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digitalmars.D - More lexer questions

reply "H. S. Teoh" <hsteoh quickfur.ath.cx> writes:
According to the online specs, the lexer tries to tokenize by maximal
matching (except for one exception in the case of ranges like "1..2").
The fact that this exception is stated seems to indicate that it's
permitted to have two literals side-by-side without an intervening
space.

So does that mean "1e2" should be tokenized as (float lit: 1e2) and
"1f2" should be tokenized as (int lit: 1)(identifier: f2)?

Or, for that matter, "123abcdefg" should be tokenized as (int lit:
123)(identifier: abcdefg) whereas "0x123abcdefg" should be tokenized as
(int lit: 0x123abcdef)(identifier: g)?

Or worse, if we still allow octals, "0129" should be tokenized as (octal
lit: 012)(int lit: 9)?

Or do we expect that any integer/float literal will always span the
longest string that has characters permitted in any numerical literal,
and then after the fact the lexer will give an error if the string
cannot be interpreted as a legal literal? IOW, "0129" will first be
scanned in its entirety as a numerical literal, then afterwards the
lexer decides that '9' doesn't belong in an octal so it throws an error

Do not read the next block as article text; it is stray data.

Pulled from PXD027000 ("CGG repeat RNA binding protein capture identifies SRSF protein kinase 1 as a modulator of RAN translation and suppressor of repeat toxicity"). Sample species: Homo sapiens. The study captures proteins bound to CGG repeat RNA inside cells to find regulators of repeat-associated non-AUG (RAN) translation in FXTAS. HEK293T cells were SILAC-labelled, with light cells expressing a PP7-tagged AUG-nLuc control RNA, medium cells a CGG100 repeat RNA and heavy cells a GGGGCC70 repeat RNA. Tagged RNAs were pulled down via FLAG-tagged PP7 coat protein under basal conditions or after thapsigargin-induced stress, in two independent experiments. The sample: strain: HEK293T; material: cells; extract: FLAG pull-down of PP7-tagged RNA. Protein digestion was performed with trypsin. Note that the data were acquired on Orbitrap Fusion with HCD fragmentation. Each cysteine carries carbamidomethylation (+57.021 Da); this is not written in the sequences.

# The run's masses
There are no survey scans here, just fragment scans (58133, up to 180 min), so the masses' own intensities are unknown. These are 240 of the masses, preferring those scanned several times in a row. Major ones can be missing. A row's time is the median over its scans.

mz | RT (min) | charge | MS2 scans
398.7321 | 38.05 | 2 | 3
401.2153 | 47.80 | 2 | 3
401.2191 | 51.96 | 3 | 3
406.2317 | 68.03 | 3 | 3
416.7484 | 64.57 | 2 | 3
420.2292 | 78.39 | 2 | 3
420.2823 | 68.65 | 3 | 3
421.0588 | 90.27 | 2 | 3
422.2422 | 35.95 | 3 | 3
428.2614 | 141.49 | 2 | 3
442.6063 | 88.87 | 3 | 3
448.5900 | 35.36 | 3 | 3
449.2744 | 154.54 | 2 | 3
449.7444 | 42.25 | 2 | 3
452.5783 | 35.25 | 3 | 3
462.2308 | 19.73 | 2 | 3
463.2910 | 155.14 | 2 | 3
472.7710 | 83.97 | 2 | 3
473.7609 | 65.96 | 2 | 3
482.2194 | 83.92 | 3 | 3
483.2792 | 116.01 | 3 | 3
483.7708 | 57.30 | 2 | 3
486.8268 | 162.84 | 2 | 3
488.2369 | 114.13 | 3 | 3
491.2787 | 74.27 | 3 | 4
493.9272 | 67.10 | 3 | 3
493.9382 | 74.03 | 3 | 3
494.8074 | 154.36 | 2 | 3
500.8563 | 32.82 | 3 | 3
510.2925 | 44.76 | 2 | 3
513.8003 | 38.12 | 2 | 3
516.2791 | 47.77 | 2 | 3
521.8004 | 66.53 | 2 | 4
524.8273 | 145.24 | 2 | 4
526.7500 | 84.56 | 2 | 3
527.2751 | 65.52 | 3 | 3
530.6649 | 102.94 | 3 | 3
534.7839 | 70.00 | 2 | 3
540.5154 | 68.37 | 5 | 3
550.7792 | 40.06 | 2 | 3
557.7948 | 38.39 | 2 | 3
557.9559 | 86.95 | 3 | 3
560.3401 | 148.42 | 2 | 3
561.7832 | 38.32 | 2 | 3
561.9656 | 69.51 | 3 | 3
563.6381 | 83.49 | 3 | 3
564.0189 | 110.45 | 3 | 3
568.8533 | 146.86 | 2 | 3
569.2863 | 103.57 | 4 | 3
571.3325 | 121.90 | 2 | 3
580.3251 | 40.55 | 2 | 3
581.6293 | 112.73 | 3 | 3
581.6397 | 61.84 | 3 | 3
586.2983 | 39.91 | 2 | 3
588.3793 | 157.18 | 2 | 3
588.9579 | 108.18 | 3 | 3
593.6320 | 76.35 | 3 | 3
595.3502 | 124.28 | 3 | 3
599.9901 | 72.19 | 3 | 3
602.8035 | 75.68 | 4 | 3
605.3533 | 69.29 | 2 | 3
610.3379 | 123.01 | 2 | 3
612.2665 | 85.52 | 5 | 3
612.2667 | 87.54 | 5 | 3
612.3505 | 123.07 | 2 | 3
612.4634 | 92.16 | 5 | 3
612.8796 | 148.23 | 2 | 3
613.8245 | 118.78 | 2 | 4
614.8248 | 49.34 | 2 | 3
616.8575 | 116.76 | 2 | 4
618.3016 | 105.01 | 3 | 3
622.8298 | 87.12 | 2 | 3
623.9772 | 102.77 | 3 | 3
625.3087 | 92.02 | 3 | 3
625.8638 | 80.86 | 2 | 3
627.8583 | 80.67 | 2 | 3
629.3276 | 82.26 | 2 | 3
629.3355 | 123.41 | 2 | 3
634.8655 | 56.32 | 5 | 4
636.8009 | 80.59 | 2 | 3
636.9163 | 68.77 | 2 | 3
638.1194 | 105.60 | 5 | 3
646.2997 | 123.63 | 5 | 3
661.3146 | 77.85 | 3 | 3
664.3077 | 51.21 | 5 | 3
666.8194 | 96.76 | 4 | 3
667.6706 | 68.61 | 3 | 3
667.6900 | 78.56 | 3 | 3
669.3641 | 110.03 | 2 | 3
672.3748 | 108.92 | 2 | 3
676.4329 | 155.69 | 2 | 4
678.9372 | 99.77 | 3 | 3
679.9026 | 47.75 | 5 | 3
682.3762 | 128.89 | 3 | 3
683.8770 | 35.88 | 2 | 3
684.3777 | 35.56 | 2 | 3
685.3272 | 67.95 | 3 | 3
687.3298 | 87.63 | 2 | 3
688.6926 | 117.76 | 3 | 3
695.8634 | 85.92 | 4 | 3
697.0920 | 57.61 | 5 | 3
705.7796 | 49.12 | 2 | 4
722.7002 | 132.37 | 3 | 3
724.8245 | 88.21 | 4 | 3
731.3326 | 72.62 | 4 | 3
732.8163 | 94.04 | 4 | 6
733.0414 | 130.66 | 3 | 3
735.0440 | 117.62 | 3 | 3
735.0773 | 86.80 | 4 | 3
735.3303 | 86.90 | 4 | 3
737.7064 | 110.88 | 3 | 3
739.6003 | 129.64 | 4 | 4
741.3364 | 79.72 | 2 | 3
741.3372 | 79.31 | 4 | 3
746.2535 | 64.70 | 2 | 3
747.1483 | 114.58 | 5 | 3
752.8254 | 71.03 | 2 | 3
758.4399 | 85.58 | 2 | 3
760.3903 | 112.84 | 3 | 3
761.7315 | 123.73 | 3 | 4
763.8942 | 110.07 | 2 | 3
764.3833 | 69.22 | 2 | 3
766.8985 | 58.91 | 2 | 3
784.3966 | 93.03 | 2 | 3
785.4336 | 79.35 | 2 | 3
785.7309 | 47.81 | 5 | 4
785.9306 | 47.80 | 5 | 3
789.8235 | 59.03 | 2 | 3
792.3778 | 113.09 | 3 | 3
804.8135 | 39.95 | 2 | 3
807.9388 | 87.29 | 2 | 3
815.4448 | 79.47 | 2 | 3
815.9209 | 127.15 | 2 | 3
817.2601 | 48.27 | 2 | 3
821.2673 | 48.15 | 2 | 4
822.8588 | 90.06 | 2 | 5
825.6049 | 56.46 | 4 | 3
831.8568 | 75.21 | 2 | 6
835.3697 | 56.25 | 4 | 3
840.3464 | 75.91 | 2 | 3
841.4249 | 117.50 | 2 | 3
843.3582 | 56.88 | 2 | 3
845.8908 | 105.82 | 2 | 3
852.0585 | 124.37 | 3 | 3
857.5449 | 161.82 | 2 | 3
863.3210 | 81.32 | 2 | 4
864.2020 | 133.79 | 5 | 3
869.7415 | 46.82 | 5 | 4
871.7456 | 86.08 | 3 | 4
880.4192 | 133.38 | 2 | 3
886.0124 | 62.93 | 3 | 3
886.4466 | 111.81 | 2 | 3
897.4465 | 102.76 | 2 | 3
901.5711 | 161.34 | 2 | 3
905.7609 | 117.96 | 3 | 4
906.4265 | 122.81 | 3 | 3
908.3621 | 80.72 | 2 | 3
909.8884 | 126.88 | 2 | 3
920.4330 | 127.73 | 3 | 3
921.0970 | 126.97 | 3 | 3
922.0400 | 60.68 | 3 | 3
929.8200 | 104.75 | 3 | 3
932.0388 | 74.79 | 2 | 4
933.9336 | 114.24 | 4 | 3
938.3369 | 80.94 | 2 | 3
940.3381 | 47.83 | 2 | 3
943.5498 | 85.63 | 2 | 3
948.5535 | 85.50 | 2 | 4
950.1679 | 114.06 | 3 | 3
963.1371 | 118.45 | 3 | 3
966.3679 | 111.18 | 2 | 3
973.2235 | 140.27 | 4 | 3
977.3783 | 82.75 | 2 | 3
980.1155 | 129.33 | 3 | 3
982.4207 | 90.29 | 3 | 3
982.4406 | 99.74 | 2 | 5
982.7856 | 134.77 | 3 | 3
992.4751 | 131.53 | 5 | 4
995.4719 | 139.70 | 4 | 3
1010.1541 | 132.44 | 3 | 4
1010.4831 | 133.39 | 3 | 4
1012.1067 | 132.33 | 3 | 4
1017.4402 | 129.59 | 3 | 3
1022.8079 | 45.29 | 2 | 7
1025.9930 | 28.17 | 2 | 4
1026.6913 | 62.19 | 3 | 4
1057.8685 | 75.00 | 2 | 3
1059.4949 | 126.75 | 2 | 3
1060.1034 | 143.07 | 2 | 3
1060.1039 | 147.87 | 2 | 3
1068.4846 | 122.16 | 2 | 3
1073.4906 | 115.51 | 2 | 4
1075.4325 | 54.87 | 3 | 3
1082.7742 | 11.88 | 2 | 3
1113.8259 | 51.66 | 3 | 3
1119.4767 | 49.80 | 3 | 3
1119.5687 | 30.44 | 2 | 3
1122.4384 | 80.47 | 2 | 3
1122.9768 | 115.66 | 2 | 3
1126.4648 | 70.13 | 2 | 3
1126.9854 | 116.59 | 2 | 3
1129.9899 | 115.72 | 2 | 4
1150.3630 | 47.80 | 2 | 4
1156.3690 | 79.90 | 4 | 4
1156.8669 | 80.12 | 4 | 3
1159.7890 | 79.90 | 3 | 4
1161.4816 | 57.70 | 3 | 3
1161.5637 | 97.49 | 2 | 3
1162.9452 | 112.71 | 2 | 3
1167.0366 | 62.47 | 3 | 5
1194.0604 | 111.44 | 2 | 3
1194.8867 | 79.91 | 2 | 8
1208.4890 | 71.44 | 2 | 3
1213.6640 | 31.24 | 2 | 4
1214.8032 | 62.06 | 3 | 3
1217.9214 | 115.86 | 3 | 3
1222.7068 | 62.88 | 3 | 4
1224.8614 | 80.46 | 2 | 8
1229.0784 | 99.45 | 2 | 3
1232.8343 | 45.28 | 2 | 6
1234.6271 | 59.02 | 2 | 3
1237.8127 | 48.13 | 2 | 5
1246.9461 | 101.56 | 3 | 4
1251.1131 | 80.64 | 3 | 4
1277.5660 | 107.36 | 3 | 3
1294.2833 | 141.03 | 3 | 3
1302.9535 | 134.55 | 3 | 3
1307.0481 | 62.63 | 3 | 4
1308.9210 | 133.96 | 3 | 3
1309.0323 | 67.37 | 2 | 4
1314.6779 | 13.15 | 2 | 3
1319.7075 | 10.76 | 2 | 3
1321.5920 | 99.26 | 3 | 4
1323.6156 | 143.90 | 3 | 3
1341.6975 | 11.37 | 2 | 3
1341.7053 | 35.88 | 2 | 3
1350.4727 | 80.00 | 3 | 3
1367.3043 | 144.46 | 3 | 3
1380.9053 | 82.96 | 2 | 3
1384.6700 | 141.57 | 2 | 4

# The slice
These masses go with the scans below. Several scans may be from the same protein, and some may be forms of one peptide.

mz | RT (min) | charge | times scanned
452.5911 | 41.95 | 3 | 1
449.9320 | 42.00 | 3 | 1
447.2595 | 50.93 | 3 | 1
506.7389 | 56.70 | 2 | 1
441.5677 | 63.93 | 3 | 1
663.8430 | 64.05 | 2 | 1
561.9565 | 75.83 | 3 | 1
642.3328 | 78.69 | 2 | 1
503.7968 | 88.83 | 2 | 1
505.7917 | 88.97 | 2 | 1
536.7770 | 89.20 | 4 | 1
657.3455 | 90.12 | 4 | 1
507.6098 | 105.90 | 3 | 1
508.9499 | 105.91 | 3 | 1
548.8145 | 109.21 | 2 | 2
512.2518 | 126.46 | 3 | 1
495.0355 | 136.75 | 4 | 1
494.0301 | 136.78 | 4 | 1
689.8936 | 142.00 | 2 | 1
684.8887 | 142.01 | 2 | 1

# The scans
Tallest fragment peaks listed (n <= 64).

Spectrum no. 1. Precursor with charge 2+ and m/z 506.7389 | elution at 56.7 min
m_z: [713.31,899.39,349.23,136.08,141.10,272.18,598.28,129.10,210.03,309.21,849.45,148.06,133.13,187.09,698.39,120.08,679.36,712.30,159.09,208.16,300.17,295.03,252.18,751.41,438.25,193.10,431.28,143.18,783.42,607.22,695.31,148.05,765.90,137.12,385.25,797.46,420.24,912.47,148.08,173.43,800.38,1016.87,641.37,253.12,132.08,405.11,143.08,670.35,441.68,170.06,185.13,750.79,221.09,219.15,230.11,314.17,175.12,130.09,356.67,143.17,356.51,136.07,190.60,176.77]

(as opposed to maximally matching "012" as an octal literal followed by
a decimal literal "9").  Or, for that matter, "0123xel.u123" will be
scanned as a numerical literal (since all the characters in it occur in
some kind of numerical literal), and then an error generated after the
fact when the lexer realizes that this string isn't a legal numerical
literal?


T

-- 
All men are mortal. Socrates is mortal. Therefore all men are Socrates.
Feb 11 2012
next sibling parent reply Timon Gehr <timon.gehr gmx.ch> writes:
On 02/11/2012 07:42 PM, H. S. Teoh wrote:
 According to the online specs, the lexer tries to tokenize by maximal
 matching (except for one exception in the case of ranges like "1..2").
 The fact that this exception is stated seems to indicate that it's
 permitted to have two literals side-by-side without an intervening
 space.

 So does that mean "1e2" should be tokenized as (float lit: 1e2) and

Yes.
 "1f2" should be tokenized as (int lit: 1)(identifier: f2)?

No. maximal munch: (float lit: 1f)(int lit 2)
 Or, for that matter, "123abcdefg" should be tokenized as (int lit:
 123)(identifier: abcdefg)

Yes.
 whereas "0x123abcdefg" should be tokenized as
 (int lit: 0x123abcdef)(identifier: g)?

 Or worse, if we still allow octals, "0129" should be tokenized as (octal
 lit: 012)(int lit: 9)?

DMD views 0129 as an error. Therefore, the best way to handle integer literals with initial 0 is to just parse them as decimal and to reject them if they exceed 7.
 Or do we expect that any integer/float literal will always span the
 longest string that has characters permitted in any numerical literal,